More than 100 workers at a Scottsdale construction framing company haven’t been paid in several weeks, and that has Latino community advocates concerned that some employers are taking advantage of workers.
Veemac Framing Corp., a subcontractor for some of the Valley’s top home builders, acknowledged that it has not paid the workers, who are owed three to five weeks of back pay.
Company officials blamed a financial dispute with two home builders and a third company that is hindering its cash flow. Veemac said it would pay the workers as soon as the dispute is worked out.
“We don’t want to see this become contagious,” said Alfredo Gutiérrez, a talk show host at Radio Campesina and former state legislator, who has taken up the workers’ cause. “If you’re in business, you’re in business. Your first obligation is to pay your workers.”
John Vergopia, Veemac’s chairman and chief executive officer, referred questions to a company attorney.
The attorney, Greg Eagleburger, said the company plans to pay the workers as soon as it negotiates payment from two of its customers, U.S. Home and Richmond American Homes.
“It’s only a delay,” he said. “As soon as we are paid by our customers, we will continue to pay our workers, who we feel are the best.”
The firm does subcontracting for some of the Valley’s largest home builders, including Toll Brothers and U.S. Home, which is owned by Lennar Corp.
Several Veemac workers said they don’t plan to return to the company and just want their money.
“We worked for promises,” said Arturo Botello, a foreman who said he is owed five weeks of back pay. “They kept telling us they would pay us, so we kept showing up.”
Others said they were unsure whether they would continue working, although most said they had stopped working for the company two weeks ago.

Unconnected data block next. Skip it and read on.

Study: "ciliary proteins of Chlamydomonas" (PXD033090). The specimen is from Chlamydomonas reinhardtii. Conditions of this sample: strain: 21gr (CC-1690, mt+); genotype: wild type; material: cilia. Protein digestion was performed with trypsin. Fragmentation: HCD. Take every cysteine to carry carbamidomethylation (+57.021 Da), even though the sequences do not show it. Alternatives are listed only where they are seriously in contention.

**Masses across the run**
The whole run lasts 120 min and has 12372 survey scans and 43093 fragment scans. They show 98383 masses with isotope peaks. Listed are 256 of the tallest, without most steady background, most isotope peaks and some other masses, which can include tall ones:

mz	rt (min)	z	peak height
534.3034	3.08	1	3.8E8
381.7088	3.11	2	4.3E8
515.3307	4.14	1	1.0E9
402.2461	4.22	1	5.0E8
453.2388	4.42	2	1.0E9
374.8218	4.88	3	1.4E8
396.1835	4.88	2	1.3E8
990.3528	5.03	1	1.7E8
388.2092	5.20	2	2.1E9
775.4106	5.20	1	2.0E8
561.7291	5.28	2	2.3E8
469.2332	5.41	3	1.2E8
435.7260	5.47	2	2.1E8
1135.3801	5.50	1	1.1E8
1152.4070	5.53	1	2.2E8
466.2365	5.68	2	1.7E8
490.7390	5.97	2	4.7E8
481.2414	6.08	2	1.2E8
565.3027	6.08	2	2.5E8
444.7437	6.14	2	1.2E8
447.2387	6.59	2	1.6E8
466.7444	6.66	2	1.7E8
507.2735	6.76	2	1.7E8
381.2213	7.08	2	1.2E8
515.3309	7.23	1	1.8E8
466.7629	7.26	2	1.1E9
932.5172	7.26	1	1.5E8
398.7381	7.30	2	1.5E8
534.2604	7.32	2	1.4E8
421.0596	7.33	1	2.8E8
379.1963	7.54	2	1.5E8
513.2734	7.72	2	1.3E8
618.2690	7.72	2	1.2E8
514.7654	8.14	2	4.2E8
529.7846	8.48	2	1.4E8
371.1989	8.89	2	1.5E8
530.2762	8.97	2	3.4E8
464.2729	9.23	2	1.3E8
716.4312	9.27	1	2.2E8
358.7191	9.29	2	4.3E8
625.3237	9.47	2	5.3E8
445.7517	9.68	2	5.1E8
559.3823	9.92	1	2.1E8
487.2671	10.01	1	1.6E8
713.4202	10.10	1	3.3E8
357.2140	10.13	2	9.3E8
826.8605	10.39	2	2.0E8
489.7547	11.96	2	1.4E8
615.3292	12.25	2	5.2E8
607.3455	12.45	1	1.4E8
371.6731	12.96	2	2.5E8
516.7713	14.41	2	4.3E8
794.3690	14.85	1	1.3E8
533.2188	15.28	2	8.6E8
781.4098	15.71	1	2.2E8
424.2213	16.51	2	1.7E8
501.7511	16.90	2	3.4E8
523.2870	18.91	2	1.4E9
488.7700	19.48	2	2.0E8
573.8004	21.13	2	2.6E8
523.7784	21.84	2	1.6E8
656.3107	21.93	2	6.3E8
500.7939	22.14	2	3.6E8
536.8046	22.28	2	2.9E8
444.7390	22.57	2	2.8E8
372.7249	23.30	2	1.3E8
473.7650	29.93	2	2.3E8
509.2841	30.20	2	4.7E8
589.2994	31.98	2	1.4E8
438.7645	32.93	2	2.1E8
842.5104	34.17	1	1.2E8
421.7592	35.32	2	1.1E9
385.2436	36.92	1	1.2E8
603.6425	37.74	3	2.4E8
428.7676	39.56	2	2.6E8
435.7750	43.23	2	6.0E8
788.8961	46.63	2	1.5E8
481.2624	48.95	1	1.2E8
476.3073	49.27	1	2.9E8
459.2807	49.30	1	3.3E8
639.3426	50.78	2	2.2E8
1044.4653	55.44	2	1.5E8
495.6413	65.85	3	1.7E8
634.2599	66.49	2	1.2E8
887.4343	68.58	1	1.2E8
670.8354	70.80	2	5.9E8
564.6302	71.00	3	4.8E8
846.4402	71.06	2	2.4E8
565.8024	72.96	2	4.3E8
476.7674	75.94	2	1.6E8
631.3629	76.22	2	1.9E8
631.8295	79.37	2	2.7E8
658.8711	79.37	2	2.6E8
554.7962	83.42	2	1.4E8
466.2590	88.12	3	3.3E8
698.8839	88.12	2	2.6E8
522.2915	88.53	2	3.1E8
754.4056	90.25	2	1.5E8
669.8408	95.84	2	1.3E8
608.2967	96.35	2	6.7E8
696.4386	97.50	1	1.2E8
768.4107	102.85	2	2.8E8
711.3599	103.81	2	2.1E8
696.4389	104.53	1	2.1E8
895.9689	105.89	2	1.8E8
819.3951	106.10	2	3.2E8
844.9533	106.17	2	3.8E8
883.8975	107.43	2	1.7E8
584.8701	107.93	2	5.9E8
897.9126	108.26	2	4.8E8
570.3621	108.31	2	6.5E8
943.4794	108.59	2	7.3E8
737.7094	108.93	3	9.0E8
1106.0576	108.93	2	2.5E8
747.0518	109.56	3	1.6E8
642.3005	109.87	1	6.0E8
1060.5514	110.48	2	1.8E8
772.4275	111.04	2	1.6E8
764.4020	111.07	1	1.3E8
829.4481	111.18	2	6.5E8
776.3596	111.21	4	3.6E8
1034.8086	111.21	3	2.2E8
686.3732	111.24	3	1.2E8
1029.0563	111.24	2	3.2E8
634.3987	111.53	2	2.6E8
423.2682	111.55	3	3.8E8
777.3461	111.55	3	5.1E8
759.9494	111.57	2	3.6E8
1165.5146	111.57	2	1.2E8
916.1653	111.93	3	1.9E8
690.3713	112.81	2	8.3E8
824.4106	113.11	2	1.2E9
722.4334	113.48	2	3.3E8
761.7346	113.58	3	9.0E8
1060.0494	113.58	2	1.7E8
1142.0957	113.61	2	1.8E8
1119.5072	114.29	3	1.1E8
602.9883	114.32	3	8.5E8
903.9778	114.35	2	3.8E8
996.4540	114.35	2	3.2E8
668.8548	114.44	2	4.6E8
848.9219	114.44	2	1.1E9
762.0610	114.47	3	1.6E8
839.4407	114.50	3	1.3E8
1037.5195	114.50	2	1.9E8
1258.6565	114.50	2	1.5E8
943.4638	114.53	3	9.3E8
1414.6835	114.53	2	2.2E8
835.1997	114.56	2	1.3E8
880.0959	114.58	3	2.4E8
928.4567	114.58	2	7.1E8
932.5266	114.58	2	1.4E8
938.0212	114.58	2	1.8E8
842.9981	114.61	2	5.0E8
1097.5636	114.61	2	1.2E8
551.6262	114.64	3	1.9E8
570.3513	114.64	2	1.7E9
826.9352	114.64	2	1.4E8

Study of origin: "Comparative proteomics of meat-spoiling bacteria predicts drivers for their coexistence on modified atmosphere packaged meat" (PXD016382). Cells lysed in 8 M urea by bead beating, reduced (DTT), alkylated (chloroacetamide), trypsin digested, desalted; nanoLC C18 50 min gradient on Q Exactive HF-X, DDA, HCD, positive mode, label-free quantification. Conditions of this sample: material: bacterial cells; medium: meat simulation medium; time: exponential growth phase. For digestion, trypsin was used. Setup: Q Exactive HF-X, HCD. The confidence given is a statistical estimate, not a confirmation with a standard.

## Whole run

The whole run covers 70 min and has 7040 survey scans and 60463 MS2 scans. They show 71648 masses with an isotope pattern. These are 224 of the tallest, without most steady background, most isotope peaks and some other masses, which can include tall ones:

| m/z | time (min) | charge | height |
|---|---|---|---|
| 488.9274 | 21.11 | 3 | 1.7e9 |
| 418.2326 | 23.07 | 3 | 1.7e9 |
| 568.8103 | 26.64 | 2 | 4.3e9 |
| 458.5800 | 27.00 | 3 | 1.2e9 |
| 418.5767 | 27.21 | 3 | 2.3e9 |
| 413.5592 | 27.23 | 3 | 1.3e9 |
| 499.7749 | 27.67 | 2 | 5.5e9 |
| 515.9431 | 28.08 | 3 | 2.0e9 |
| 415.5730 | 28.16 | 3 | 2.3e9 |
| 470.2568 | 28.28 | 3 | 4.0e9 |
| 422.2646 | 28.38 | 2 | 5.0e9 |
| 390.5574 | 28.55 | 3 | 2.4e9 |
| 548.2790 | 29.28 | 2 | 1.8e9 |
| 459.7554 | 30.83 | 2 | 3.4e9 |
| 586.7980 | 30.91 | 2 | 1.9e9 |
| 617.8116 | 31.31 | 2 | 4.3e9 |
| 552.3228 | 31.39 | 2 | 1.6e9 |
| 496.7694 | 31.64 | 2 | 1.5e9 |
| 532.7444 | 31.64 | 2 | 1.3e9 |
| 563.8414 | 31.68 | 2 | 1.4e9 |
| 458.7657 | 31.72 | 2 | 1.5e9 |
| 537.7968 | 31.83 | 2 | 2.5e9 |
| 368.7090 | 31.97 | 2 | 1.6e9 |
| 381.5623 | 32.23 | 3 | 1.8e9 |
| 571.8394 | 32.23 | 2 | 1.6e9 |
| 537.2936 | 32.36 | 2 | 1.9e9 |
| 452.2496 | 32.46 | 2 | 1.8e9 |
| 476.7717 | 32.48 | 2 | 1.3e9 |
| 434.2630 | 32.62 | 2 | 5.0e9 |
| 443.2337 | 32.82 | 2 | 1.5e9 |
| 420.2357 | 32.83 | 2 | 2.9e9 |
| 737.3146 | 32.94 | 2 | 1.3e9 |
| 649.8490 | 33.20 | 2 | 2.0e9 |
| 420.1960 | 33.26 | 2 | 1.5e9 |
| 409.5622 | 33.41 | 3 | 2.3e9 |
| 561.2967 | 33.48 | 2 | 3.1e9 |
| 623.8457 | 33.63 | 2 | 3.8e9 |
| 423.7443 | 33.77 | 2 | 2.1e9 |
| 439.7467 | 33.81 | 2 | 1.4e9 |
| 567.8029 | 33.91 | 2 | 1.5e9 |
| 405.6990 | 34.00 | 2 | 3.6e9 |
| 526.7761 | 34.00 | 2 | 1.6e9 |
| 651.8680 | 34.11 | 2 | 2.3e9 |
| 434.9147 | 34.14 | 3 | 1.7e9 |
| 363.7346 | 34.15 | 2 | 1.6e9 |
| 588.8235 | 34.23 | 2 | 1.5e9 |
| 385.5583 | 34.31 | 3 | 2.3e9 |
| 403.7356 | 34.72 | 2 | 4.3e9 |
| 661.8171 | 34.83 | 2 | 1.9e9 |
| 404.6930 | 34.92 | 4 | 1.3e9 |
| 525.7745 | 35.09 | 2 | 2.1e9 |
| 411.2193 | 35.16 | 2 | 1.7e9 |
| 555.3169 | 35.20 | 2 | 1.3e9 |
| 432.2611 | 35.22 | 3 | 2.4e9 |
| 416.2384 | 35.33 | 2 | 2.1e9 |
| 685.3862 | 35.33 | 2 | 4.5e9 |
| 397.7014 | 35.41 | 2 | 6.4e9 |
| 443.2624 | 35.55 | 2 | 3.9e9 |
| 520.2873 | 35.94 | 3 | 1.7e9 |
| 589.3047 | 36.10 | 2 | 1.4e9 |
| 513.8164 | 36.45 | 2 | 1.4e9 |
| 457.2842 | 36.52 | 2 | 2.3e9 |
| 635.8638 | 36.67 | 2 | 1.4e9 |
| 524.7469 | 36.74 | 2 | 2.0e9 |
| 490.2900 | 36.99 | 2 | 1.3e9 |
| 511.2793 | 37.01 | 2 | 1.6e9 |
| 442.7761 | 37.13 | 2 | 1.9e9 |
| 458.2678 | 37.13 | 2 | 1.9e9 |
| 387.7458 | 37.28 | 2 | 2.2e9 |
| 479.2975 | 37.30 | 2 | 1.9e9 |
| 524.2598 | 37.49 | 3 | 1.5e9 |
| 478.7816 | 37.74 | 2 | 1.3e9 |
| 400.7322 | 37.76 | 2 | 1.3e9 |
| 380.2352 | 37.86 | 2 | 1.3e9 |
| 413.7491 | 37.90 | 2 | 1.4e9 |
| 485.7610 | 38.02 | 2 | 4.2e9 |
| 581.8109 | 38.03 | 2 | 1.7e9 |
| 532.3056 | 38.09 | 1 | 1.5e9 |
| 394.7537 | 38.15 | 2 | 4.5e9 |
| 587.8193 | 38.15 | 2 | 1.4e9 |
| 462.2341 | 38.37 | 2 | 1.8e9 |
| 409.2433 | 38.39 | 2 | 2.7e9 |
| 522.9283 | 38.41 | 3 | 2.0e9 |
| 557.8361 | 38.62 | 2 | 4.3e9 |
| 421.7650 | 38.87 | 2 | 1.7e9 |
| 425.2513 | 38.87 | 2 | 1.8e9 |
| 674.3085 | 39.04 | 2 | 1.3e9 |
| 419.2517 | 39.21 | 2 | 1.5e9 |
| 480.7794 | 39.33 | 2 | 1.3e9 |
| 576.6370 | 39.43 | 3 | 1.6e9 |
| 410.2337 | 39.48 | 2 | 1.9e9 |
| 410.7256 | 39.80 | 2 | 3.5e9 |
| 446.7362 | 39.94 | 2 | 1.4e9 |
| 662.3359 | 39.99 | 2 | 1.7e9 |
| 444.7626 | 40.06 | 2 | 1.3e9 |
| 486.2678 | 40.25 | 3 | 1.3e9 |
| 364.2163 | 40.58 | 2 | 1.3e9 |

Botello added that he was not reimbursed for gas he put in company trucks nor for water and ice he bought his crews.
Under state law, employers are required to pay employees at least twice a month. But the State Labor Department has no ability to levy penalties if employers don’t comply. It can only refer cases to prosecuting agencies.
Well how about that? It seems a subsidiary of Lennar is not paying its bills. If this is a quality or performance issue then it reflects on the quality of Lennar homes. On the other hand if this is a cash flow issue it speaks for bigger issues with the homebuilder itself. Without knowing how U.S. Home is structured it is entirely possible that Lennar is financially sheltered from responsibility but if they play that card, what would it say for the integrity of Lennar? With all of Lennar’s other problems, including the lawsuit against Mike Morgan, I am somewhat surprised they would let something like this get out of hand.
MDC, whose subsidiaries build homes under the name “Richmond American Homes,” is one of the largest homebuilders in the United States. The Company also provides mortgage financing, primarily for MDC’s homebuyers, through its wholly owned subsidiary HomeAmerican Mortgage Corporation. MDC is a major regional homebuilder with a significant presence in some of the country’s best housing markets. The Company is the largest homebuilder in Colorado; among the top five homebuilders in Northern Virginia, suburban Maryland, Jacksonville, Phoenix, Tucson, Las Vegas and Salt Lake City; and among the top ten homebuilders in Northern California and Southern California. MDC also has established operating divisions in West Florida, Philadelphia/Delaware Valley, Chicago, Dallas/Fort Worth and Houston.
Looking at that profile we see Richmond American Homes is the largest homebuilder is the biggest homebuilder in the state with the most foreclosures (Colorado), and we see extensive operations in many other bubble areas.
I have two questions for MDC and Lennar:
- Are you having a little cash flow problem?
- How much did you overpay for land or options in Phoenix, Las Vegas, and California?
By the way, is there such a thing as a “little cash flow problem”?
Mike Shedlock / Mish/